Between 2000 and 2007, the Foundation painted the structure, repaired windows and doors, replaced front and back porches, repaired the back west wall and foundation. For the first time in many years the Towner House looked good. Internally the house was just a shell. Plaster was falling from walls and ceilings. The Towner House needs all of the utilities; heating, wiring and plumbing which is estimated to cost over $100,000. Without the ownership of the property, the Towner House Foundation could not apply for grants to start the interior restoration. To make things worse, a major recession hit Michigan in 2009 leaving many non-profit organizations struggling for money.
In 2012 The Towner House Foundation started negotiations with the Church and, on December 30, 2014, the Towner House Foundation purchased the property from the First Presbyterian Church. Eastern Michigan University’s Preservation Department has offered to partner with the Foundation to help preserve and rehabilitate the building.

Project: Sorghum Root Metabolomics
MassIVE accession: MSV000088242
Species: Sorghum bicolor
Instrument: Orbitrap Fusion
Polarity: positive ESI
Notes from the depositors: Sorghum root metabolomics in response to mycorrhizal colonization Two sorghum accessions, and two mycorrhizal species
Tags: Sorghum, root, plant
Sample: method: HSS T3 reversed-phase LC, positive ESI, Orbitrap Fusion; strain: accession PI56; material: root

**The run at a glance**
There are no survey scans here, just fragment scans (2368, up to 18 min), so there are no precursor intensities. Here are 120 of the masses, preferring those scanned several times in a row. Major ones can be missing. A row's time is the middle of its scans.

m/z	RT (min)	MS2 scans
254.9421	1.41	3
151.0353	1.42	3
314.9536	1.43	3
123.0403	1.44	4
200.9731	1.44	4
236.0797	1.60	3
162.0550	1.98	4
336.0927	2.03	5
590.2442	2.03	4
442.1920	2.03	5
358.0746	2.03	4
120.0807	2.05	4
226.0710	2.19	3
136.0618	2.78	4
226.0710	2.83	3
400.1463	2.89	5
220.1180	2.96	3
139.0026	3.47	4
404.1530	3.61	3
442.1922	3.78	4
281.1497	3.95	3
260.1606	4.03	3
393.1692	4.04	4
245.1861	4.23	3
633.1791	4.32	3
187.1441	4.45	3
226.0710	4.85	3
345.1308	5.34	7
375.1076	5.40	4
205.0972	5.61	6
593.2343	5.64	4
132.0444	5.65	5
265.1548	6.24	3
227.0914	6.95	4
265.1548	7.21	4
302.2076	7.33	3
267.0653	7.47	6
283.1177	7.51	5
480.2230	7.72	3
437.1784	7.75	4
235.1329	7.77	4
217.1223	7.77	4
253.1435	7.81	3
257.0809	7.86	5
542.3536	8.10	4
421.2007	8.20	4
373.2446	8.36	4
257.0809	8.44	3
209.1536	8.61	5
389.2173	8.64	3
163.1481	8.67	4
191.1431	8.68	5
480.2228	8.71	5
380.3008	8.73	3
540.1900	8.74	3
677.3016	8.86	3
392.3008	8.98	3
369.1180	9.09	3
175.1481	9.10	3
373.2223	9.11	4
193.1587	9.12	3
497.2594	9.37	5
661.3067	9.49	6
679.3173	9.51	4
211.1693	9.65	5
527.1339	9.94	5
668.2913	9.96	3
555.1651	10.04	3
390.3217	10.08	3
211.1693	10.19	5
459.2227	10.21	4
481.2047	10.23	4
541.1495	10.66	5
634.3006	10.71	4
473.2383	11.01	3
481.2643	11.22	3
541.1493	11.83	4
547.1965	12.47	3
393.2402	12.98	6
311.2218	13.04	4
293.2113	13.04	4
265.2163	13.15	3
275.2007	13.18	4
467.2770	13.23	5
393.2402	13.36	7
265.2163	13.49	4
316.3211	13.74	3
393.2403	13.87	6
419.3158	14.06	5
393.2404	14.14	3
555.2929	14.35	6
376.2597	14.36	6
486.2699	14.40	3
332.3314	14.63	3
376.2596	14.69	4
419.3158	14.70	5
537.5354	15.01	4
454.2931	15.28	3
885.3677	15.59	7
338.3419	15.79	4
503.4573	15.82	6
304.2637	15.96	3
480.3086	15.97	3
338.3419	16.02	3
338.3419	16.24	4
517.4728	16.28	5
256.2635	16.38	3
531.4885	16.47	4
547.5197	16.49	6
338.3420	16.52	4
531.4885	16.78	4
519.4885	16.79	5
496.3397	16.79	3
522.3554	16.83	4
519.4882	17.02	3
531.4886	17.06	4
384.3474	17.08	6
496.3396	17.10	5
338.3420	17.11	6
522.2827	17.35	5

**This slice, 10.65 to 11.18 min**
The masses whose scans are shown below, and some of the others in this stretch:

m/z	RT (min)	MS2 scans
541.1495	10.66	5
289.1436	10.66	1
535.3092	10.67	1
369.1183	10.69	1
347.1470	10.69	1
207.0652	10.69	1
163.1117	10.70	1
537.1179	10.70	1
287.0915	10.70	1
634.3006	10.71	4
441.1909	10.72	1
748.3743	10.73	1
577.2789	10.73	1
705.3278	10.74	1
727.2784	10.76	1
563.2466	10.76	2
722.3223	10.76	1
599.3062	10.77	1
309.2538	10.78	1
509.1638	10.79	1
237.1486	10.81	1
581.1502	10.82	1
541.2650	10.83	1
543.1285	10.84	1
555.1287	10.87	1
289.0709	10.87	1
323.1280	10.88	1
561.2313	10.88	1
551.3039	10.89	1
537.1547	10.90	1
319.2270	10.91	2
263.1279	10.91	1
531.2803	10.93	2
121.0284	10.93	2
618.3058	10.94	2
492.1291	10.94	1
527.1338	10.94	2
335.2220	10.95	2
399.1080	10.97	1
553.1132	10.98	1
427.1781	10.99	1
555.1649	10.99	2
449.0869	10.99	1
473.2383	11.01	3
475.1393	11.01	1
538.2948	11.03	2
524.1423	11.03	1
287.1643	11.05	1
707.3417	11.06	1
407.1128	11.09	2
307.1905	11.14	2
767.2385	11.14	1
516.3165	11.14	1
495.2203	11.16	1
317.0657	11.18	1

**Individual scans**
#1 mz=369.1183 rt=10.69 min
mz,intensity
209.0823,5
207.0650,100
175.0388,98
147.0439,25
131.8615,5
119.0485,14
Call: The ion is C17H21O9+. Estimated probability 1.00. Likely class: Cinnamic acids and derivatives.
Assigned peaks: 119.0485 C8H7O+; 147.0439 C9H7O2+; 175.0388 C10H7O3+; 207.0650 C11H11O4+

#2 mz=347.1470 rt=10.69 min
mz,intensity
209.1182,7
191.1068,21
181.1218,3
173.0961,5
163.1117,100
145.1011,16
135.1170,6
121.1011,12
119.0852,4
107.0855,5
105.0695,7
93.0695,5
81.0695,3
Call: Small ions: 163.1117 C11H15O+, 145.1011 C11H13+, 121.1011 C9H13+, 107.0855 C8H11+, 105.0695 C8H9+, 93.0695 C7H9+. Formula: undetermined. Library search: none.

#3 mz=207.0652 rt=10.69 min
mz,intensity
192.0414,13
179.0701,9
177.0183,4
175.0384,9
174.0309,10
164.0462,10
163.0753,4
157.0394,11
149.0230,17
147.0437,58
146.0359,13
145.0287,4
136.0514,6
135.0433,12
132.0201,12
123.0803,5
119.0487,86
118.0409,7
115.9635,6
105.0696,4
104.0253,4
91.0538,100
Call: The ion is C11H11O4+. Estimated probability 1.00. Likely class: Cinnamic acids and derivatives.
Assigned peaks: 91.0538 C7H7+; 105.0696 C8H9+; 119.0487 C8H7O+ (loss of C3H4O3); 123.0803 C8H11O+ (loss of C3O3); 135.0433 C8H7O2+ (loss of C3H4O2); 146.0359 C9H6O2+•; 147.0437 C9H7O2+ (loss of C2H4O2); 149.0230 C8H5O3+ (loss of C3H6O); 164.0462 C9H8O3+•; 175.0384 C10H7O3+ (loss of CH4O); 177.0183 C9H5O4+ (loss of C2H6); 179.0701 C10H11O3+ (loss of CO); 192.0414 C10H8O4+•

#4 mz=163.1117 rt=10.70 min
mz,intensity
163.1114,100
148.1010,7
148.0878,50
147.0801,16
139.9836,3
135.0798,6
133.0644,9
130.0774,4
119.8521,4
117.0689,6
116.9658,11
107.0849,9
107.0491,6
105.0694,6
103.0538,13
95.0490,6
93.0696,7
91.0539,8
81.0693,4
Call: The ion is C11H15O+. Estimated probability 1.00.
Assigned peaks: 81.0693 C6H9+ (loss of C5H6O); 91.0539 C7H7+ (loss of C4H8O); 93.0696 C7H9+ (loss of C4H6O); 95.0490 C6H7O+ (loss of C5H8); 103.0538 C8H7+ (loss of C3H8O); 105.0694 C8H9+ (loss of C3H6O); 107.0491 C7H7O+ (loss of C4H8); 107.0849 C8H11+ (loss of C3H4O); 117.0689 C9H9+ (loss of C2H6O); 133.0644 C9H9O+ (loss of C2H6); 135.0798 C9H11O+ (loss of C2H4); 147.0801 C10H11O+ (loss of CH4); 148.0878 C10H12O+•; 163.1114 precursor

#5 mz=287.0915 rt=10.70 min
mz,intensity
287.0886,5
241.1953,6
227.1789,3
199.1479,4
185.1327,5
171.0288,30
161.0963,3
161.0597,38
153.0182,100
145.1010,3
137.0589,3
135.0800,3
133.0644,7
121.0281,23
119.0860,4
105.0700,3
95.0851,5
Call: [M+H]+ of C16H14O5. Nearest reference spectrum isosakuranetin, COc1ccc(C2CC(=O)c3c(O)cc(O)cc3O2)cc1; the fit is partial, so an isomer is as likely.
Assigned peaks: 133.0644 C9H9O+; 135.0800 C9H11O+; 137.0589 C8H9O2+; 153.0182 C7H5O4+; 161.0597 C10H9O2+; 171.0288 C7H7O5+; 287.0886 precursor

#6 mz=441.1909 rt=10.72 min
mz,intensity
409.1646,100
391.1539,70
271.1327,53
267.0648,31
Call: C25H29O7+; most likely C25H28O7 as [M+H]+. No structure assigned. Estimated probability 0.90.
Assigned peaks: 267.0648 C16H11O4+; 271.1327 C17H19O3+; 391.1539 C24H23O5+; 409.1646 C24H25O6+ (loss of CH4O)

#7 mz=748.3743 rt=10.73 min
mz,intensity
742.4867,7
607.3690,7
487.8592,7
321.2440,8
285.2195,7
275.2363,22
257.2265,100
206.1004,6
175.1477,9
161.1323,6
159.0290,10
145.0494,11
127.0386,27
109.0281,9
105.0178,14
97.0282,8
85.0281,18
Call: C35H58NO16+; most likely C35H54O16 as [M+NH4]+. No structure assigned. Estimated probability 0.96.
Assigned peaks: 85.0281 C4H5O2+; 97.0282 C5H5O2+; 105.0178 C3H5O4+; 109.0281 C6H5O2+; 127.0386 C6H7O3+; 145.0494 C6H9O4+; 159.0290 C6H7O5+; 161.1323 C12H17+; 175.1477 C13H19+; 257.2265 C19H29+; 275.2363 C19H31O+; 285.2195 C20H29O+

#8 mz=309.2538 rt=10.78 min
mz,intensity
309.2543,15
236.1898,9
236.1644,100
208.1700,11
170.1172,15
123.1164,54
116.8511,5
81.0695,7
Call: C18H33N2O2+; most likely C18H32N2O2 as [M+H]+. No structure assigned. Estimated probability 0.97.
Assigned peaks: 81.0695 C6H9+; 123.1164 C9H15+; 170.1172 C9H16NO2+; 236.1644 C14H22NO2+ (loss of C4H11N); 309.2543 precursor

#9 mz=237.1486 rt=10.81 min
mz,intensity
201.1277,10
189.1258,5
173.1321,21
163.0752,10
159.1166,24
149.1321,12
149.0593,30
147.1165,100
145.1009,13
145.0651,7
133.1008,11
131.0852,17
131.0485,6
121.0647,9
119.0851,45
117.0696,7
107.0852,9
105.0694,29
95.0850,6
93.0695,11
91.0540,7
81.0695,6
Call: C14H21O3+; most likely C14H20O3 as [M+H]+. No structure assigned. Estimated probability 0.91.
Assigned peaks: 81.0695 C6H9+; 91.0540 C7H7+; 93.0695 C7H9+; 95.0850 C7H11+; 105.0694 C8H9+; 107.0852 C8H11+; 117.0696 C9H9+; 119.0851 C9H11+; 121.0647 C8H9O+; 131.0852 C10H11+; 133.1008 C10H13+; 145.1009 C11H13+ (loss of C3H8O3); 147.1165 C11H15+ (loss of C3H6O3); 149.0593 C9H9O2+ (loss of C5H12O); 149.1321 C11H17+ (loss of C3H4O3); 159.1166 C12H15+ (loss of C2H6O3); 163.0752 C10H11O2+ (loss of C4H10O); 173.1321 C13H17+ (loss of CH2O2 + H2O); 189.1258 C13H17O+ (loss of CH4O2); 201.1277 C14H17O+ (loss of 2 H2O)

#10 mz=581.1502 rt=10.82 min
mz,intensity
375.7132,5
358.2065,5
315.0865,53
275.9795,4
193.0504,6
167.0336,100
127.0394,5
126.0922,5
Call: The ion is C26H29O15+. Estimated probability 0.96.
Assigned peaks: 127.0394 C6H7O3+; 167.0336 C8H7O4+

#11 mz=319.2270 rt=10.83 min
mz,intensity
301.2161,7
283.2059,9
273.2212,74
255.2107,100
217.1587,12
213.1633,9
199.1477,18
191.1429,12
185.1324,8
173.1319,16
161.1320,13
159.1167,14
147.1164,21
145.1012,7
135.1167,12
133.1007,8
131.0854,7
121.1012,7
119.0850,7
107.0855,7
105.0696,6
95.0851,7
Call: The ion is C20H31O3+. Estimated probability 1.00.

As of 2022, the Towner House Foundation continues to raise money to restore the interior and install utilities.
Many thanks go out in large part to the Ypsilanti Heritage Foundation and its financial support in the purchase of the home, to the City administrators and legal boards that worked with us throughout the process of the purchase. Finally, to the First Presbyterian Church membership and Session, without their help none of this would have been possible.
(Excerpted from History of the Towner House by John Harrington)
YHF Marker Properties
Since 1977, the YHF Historic Structure marker awards program has recognized more than 200 homes, businesses, churches, and other community buildings in Ypsilanti for significant historic architecture and preservation.
YHF Home Tours
The Historic Home tour is sponsored by the YHF. Proceeds from the tour fund the marker awards, community projects, and education programs on preservation-related topics.
The YHF periodically publishes its newsletter, Heritage News, and distributes it free of charge to its membership by mail and to the general public at various locations throughout the city.
Updated on January 3, 2024 by Paul Schreiber (PaulSchreiber@comcast.net)